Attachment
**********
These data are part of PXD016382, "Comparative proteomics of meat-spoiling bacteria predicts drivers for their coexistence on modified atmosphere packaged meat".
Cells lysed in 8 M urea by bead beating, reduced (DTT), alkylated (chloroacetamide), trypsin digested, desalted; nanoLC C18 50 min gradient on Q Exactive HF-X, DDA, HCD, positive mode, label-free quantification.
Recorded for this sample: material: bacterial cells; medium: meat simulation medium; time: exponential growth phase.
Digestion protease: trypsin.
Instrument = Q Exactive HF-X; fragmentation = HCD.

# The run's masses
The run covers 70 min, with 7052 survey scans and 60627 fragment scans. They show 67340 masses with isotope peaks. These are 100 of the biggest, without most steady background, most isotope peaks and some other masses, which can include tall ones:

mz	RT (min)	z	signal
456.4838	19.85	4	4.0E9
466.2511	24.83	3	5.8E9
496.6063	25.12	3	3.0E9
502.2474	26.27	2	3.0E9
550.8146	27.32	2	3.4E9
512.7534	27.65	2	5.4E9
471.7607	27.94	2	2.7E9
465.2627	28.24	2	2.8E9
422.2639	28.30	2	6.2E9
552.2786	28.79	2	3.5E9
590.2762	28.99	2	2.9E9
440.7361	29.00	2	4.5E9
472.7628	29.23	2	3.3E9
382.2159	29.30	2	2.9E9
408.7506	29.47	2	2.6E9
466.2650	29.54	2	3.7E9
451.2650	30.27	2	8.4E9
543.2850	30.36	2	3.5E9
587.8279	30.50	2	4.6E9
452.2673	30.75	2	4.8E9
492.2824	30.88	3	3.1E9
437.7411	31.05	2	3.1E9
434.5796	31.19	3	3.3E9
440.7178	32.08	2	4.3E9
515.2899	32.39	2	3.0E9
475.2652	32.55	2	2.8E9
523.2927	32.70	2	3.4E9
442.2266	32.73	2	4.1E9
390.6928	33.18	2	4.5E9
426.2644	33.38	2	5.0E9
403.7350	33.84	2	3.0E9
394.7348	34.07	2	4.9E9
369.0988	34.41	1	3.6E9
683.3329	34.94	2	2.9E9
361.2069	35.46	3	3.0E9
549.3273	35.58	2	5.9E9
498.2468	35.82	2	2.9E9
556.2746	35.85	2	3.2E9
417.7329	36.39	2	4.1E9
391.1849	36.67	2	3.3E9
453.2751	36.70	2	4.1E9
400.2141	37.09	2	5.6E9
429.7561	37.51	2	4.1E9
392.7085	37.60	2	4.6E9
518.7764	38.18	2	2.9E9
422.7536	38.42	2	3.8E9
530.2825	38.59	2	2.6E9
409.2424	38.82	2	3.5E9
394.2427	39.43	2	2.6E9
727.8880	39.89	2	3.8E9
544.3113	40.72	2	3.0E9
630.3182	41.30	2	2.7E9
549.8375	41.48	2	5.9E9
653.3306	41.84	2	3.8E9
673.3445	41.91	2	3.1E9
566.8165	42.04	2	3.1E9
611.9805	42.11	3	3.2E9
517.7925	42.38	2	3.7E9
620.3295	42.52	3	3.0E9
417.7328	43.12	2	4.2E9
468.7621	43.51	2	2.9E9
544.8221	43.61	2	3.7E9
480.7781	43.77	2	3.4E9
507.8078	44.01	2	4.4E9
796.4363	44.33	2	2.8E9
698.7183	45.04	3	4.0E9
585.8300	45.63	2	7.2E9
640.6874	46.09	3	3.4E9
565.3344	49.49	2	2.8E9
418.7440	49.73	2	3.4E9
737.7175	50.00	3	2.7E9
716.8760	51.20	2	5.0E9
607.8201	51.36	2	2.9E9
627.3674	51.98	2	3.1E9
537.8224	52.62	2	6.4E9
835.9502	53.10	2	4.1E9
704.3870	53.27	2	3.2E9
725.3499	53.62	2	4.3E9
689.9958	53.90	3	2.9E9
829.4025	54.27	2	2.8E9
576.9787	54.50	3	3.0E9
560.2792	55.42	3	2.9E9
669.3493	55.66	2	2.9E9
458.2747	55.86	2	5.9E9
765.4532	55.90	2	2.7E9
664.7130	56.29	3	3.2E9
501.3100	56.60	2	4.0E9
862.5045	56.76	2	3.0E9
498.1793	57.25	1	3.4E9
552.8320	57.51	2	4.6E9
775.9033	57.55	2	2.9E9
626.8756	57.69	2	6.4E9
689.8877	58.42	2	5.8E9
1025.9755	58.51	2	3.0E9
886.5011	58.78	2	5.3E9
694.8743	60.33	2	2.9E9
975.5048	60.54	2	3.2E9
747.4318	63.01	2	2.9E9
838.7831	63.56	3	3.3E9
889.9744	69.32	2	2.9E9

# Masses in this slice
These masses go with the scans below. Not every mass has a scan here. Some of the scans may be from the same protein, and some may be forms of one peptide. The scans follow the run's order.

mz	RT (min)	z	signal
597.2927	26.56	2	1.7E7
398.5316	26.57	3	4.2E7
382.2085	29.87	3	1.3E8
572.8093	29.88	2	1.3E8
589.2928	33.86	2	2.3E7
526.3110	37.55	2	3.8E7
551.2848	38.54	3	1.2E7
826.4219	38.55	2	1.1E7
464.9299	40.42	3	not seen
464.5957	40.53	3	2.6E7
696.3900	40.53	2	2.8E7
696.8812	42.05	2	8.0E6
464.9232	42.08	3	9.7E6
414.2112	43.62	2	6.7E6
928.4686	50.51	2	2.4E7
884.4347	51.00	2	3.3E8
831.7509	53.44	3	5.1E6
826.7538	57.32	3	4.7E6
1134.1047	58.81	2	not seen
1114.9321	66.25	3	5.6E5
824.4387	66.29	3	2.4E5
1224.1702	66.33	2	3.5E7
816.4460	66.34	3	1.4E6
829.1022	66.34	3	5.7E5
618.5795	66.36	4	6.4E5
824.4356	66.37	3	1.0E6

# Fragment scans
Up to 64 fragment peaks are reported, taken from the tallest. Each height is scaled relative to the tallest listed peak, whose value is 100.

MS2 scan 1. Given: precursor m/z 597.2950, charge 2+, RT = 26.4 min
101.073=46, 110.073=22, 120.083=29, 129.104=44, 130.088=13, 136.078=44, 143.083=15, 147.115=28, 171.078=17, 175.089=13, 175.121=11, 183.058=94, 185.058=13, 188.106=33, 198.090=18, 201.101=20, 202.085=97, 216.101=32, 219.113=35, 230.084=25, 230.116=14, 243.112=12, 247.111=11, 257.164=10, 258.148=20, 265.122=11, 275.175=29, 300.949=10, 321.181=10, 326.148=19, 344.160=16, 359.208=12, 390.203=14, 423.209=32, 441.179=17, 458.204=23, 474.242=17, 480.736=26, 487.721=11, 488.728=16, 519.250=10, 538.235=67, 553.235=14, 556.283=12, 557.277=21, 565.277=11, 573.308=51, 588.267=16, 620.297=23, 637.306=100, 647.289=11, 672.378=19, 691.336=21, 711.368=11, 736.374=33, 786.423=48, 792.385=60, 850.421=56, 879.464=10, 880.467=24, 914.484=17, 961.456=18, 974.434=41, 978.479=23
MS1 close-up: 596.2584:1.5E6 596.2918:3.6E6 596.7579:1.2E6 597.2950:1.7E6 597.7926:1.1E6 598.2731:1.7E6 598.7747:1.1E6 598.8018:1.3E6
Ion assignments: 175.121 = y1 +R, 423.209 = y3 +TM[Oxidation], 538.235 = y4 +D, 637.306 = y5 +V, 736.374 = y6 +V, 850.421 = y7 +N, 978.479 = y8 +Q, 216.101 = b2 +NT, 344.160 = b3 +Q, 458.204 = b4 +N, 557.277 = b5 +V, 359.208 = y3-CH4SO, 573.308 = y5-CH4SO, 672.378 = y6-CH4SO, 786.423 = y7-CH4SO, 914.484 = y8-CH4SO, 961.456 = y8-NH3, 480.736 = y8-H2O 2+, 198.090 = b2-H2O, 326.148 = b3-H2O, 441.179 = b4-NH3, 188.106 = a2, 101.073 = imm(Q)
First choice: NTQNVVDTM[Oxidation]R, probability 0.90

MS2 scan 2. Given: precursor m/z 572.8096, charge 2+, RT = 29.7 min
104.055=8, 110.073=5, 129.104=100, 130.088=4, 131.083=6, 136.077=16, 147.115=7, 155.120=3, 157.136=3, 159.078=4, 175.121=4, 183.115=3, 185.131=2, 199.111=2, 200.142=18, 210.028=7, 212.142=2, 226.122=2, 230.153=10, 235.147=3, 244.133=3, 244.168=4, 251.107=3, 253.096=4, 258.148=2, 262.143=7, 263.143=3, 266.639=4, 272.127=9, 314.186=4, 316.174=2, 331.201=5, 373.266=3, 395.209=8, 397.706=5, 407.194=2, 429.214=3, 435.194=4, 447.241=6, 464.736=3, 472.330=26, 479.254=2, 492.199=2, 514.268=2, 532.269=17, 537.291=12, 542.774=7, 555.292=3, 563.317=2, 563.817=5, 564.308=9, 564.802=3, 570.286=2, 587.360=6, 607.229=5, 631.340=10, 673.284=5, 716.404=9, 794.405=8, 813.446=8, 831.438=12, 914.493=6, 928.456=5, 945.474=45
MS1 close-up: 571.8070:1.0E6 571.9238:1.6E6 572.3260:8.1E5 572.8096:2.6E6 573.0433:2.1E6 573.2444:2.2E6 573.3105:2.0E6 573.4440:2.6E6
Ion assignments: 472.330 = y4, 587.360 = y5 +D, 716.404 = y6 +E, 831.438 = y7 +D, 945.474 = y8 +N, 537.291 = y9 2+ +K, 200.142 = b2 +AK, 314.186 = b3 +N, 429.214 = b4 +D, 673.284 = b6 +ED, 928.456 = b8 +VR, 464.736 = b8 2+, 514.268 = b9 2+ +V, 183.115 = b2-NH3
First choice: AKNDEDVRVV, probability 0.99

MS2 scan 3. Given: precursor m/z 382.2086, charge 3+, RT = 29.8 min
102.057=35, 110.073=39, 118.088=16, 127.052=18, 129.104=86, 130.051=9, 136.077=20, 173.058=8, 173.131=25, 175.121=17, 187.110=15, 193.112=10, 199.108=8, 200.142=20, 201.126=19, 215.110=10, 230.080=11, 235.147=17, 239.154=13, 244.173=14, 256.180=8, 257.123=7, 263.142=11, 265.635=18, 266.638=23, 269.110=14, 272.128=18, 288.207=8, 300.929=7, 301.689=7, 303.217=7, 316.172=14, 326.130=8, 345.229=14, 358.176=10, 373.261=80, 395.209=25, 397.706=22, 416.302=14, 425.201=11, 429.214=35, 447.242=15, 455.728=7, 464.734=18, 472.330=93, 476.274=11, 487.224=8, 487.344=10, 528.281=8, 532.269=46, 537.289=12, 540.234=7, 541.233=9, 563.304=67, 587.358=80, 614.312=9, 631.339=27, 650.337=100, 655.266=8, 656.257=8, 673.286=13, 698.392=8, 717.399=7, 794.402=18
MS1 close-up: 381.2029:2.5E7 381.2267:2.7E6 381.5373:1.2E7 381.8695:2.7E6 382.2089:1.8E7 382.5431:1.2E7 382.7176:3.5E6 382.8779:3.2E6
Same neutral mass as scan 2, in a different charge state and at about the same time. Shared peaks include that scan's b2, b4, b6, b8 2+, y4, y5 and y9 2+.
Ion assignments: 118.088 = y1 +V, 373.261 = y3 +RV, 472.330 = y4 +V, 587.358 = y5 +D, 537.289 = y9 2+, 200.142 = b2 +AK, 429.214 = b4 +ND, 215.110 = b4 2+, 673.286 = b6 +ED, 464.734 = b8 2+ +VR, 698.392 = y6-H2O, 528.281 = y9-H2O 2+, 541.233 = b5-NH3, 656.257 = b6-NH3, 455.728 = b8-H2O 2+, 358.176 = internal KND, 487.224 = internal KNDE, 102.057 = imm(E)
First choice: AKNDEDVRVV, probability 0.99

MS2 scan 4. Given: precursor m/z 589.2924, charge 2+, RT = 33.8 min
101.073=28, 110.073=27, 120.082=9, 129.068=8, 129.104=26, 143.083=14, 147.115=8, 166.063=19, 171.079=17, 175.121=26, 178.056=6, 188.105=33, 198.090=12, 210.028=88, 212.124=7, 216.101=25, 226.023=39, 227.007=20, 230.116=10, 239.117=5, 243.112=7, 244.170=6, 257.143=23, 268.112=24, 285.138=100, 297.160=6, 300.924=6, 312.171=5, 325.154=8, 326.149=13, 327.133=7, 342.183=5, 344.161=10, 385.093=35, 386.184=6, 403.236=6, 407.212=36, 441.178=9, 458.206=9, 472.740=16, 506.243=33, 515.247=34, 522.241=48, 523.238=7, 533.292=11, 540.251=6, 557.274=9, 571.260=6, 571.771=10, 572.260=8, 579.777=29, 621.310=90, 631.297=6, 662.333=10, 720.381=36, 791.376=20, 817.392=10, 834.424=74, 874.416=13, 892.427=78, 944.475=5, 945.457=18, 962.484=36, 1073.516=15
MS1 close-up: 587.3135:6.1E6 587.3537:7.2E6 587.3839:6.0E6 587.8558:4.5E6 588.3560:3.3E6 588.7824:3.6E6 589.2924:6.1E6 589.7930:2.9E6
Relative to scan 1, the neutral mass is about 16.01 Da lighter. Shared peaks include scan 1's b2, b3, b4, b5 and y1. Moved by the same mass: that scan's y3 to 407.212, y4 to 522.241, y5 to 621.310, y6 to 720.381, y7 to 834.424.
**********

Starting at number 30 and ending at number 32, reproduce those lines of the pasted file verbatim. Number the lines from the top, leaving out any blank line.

437.7411	31.05	2	3.1E9
434.5796	31.19	3	3.3E9
440.7178	32.08	2	4.3E9